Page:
Snarled supply chains are increasing the cost of doing business, ahead of the crucial holiday spending season

Input costs, shortages and price increases all see a sharp uptick this year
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TORONTO, Nov. 18, 2021 – Supply chain issues are casting a shadow over the holiday season for small businesses at a time when many are facing increasing costs while still not back to normal sales levels, warns the Canadian Federation of Independent Business. In a recent CFIB survey, supply chain challenges were the second biggest concern for businesses heading into the fall (64 per cent), but they take the top spot in sectors like wholesale (84 per cent), construction (80 per cent) and retail (78 per cent).

Not surprisingly, added cost pressures have a big impact on businesses’ average price plans: in January 2021, businesses planned to increase prices by an average of 2.1 per cent over the next 12 months. In October, the average price intention reached a staggering 3.9 per cent, by far the highest on record since 2009 when CFIB started releasing monthly Barometer results.

“Supply chain disruptions are hitting at the worst possible time for small businesses. Many rely on holiday sales to get in the black or build a reserve for the lean months at the start of the new year, but businesses are reporting shortages or delays in everything from equipment parts to concrete to seasonal décor, and the developing situation in BC will likely exacerbate that. The federal government needs to reassess whether this is the right time to raise the cost of doing business even further and halt its planned increases to CPP and other taxes.”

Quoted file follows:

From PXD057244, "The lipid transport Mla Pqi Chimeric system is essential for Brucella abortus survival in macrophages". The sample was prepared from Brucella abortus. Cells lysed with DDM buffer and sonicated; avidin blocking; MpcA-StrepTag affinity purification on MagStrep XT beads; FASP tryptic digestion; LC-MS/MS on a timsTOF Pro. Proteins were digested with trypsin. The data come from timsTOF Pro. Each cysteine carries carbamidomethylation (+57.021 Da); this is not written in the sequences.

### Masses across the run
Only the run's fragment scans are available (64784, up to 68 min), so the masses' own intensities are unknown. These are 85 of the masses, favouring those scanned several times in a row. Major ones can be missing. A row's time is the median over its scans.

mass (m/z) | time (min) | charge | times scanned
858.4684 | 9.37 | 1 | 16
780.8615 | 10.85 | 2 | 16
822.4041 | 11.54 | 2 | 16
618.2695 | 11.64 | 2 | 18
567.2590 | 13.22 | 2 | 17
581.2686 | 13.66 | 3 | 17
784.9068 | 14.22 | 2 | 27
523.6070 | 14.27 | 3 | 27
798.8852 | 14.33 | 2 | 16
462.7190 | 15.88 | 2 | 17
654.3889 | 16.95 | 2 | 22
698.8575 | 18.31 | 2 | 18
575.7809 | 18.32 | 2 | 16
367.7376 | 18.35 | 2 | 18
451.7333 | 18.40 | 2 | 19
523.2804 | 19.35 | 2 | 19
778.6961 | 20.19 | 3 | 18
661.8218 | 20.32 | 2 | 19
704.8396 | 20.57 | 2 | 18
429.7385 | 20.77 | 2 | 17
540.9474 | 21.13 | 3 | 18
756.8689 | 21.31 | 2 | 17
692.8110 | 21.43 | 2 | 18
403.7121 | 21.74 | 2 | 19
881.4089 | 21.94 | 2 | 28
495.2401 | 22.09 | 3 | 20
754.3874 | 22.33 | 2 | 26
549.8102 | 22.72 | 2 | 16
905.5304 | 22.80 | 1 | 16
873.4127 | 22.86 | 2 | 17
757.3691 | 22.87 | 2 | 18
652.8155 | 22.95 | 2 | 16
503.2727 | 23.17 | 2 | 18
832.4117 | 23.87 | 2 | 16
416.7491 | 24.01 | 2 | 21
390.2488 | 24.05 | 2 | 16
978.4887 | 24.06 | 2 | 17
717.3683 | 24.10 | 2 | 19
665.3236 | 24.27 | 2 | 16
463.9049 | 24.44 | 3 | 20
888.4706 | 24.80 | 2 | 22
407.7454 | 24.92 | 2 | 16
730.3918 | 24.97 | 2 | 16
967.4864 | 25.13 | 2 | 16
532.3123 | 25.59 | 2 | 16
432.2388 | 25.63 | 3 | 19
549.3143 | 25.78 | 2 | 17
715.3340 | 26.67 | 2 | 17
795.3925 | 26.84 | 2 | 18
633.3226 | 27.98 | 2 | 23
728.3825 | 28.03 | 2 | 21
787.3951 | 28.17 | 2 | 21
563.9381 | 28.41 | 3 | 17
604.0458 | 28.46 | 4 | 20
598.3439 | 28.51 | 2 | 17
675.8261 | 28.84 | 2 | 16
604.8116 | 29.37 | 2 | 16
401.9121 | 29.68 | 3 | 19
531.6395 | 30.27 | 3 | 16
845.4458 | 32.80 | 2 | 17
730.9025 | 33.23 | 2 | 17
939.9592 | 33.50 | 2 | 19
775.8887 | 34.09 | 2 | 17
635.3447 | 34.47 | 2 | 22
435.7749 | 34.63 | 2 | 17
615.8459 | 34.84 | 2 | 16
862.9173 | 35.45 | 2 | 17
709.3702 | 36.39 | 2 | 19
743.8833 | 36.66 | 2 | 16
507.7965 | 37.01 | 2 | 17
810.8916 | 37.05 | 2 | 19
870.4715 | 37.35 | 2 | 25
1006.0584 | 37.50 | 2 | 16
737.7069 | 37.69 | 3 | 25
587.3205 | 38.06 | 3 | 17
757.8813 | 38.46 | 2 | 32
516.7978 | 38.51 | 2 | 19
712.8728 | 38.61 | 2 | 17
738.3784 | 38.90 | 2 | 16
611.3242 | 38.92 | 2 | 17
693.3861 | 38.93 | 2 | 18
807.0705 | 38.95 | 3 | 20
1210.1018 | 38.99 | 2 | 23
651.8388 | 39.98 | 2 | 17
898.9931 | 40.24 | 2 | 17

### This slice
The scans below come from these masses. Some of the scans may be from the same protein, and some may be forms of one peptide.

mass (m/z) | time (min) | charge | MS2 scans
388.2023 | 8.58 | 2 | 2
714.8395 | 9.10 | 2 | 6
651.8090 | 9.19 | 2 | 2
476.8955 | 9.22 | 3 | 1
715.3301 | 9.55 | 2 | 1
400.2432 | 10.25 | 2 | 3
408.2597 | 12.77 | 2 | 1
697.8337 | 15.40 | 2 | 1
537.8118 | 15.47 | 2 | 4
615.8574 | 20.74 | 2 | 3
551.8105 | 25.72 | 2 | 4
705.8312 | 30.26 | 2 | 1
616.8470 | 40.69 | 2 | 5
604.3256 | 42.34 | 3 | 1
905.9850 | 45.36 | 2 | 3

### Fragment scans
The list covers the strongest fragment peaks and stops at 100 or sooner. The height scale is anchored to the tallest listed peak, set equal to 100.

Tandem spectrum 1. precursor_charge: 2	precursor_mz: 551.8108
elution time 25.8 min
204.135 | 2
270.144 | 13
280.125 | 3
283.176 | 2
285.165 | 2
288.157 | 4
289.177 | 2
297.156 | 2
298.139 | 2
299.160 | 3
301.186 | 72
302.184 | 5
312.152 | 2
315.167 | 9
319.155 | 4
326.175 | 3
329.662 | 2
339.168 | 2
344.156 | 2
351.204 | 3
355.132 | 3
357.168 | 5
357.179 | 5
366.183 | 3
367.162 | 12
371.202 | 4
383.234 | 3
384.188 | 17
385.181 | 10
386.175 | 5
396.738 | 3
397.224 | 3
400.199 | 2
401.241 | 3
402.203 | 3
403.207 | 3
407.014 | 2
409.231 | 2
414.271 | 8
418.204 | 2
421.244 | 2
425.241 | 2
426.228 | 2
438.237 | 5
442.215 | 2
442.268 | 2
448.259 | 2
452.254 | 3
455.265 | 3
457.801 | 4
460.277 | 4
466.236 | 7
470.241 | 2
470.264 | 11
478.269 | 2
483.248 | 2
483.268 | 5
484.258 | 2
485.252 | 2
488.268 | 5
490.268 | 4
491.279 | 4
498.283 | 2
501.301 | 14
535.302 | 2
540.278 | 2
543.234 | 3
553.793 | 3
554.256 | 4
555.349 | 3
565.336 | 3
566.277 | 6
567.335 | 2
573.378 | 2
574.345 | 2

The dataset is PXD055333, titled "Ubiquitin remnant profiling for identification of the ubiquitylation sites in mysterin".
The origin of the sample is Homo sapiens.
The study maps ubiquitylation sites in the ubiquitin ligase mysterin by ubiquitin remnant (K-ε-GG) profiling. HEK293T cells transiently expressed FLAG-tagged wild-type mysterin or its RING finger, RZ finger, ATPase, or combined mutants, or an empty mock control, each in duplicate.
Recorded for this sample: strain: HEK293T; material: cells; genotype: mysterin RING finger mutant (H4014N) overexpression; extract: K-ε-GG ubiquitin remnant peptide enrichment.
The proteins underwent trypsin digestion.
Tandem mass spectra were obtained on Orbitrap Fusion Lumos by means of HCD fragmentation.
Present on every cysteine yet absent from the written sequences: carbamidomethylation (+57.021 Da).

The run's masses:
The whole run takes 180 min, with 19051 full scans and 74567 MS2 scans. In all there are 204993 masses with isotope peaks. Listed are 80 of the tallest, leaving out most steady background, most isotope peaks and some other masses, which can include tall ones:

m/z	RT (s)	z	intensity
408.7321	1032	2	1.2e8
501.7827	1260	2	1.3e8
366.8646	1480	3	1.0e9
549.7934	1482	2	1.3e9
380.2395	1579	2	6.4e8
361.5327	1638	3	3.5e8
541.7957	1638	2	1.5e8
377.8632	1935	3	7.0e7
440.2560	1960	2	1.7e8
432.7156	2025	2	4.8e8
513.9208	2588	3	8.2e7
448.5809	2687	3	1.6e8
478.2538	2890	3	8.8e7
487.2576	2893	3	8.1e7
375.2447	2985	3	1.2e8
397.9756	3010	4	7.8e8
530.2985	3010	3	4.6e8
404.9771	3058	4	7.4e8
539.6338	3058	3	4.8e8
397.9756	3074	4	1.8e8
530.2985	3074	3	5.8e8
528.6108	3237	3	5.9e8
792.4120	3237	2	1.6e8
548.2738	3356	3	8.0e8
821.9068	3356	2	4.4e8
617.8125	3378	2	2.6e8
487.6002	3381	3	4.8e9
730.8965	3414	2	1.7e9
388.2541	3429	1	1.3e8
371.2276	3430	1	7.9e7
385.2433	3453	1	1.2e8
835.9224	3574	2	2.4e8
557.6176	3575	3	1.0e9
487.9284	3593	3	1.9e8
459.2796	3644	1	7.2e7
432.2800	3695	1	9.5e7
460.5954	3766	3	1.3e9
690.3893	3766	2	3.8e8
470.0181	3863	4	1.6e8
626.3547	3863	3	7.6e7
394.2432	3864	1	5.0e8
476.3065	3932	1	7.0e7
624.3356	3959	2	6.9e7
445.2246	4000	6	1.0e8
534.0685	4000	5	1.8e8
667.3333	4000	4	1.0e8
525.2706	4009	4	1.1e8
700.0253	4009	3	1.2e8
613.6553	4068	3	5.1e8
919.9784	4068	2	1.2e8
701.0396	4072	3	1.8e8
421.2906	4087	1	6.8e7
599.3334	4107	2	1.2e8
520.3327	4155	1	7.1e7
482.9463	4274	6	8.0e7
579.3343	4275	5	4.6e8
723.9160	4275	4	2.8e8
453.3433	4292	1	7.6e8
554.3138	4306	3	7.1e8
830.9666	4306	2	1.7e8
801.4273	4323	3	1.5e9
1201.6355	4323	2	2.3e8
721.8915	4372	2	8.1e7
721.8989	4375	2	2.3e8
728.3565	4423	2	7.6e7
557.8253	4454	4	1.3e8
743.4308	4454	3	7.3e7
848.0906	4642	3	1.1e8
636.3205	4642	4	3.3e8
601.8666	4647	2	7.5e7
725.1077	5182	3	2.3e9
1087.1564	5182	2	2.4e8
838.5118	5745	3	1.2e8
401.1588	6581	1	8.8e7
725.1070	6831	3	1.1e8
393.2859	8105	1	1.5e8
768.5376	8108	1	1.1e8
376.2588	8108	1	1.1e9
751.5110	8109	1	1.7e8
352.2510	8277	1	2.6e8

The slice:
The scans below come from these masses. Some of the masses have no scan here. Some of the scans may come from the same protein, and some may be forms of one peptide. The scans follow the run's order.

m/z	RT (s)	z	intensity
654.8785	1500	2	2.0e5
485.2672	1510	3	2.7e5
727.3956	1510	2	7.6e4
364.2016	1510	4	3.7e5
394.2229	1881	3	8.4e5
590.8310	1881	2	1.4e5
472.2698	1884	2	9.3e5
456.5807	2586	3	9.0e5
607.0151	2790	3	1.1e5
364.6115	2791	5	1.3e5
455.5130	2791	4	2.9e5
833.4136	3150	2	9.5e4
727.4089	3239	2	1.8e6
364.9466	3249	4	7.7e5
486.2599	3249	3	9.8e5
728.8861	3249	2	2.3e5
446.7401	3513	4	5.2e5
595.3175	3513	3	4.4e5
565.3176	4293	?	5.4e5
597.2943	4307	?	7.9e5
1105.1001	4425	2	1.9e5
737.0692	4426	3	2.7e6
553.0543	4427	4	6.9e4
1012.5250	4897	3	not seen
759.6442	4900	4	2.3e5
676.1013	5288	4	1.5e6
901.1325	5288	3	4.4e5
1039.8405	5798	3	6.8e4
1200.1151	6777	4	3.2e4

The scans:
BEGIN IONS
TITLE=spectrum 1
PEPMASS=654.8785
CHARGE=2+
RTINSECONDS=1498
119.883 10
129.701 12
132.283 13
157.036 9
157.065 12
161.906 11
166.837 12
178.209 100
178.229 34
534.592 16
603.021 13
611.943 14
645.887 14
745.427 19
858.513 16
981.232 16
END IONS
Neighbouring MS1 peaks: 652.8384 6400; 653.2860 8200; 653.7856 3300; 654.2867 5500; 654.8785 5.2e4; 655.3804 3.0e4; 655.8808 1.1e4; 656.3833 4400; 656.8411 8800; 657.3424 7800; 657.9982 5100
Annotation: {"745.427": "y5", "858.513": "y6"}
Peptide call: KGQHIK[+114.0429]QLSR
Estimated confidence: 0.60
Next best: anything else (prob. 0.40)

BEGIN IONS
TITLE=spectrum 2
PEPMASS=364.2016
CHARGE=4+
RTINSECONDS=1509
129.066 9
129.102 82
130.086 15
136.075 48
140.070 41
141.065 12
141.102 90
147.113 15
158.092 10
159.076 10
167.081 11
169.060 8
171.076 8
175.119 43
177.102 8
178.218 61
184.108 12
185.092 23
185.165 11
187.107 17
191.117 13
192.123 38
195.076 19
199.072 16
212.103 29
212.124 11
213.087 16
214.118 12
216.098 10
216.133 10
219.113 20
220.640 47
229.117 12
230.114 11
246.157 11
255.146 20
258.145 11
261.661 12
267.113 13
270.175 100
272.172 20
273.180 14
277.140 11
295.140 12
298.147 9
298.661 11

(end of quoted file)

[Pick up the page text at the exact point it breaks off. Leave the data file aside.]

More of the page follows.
Corinne Pohlmann, Senior Vice-President of National Affairs at CFIB

As Parliament returns, CFIB urges the federal government to delay further tax increases to help offset some of this new pressure on small businesses. CFIB is urging all governments to find ways to keep the cost of doing business from going up, including:

  • Freezing the scheduled 2022 Canada Pension Plan (CPP) increase and all other taxes on business.
  • Maintaining support programs and subsidies until the entire economy can reopen, and small businesses can serve all their previous customers in person.
  • Extending the repayment term for the Canada Emergency Business Account (CEBA) loan to December 31, 2024 to give all businesses a chance to return to normal sales volumes.
  • Introducing a 50:50 split in EI premiums paid between employers and employees for small businesses
  • Addressing labour and skills shortages.
  • Evaluating and reducing the red tape burden.

“There are no easy solutions to supply chain issues and the impacts are being felt by every sector. However, governments can and should control the costs they impose on small businesses, especially at a time when many are struggling to get out of debt and back into profitability.”

Canadian Federation of Independent Business

Methodology
This news release presents findings from the following recent CFIB surveys:

  • Your Voice – October 2021: An online survey completed by 4,097 CFIB members between October 5 and 27, 2021. For comparison purposes, a probability sample with the same number of respondents would have a margin of error of ±1.5 per cent, 19 times out of 20. Results obtained so far are preliminary.
  • October Business Barometer®October findings are based on 841 responses from a stratified random sample of CFIB members, to a controlled-access web survey. Data reflect responses received from October 4 to 18. Findings are statistically accurate to +/- 3.4 per cent 19 times in 20.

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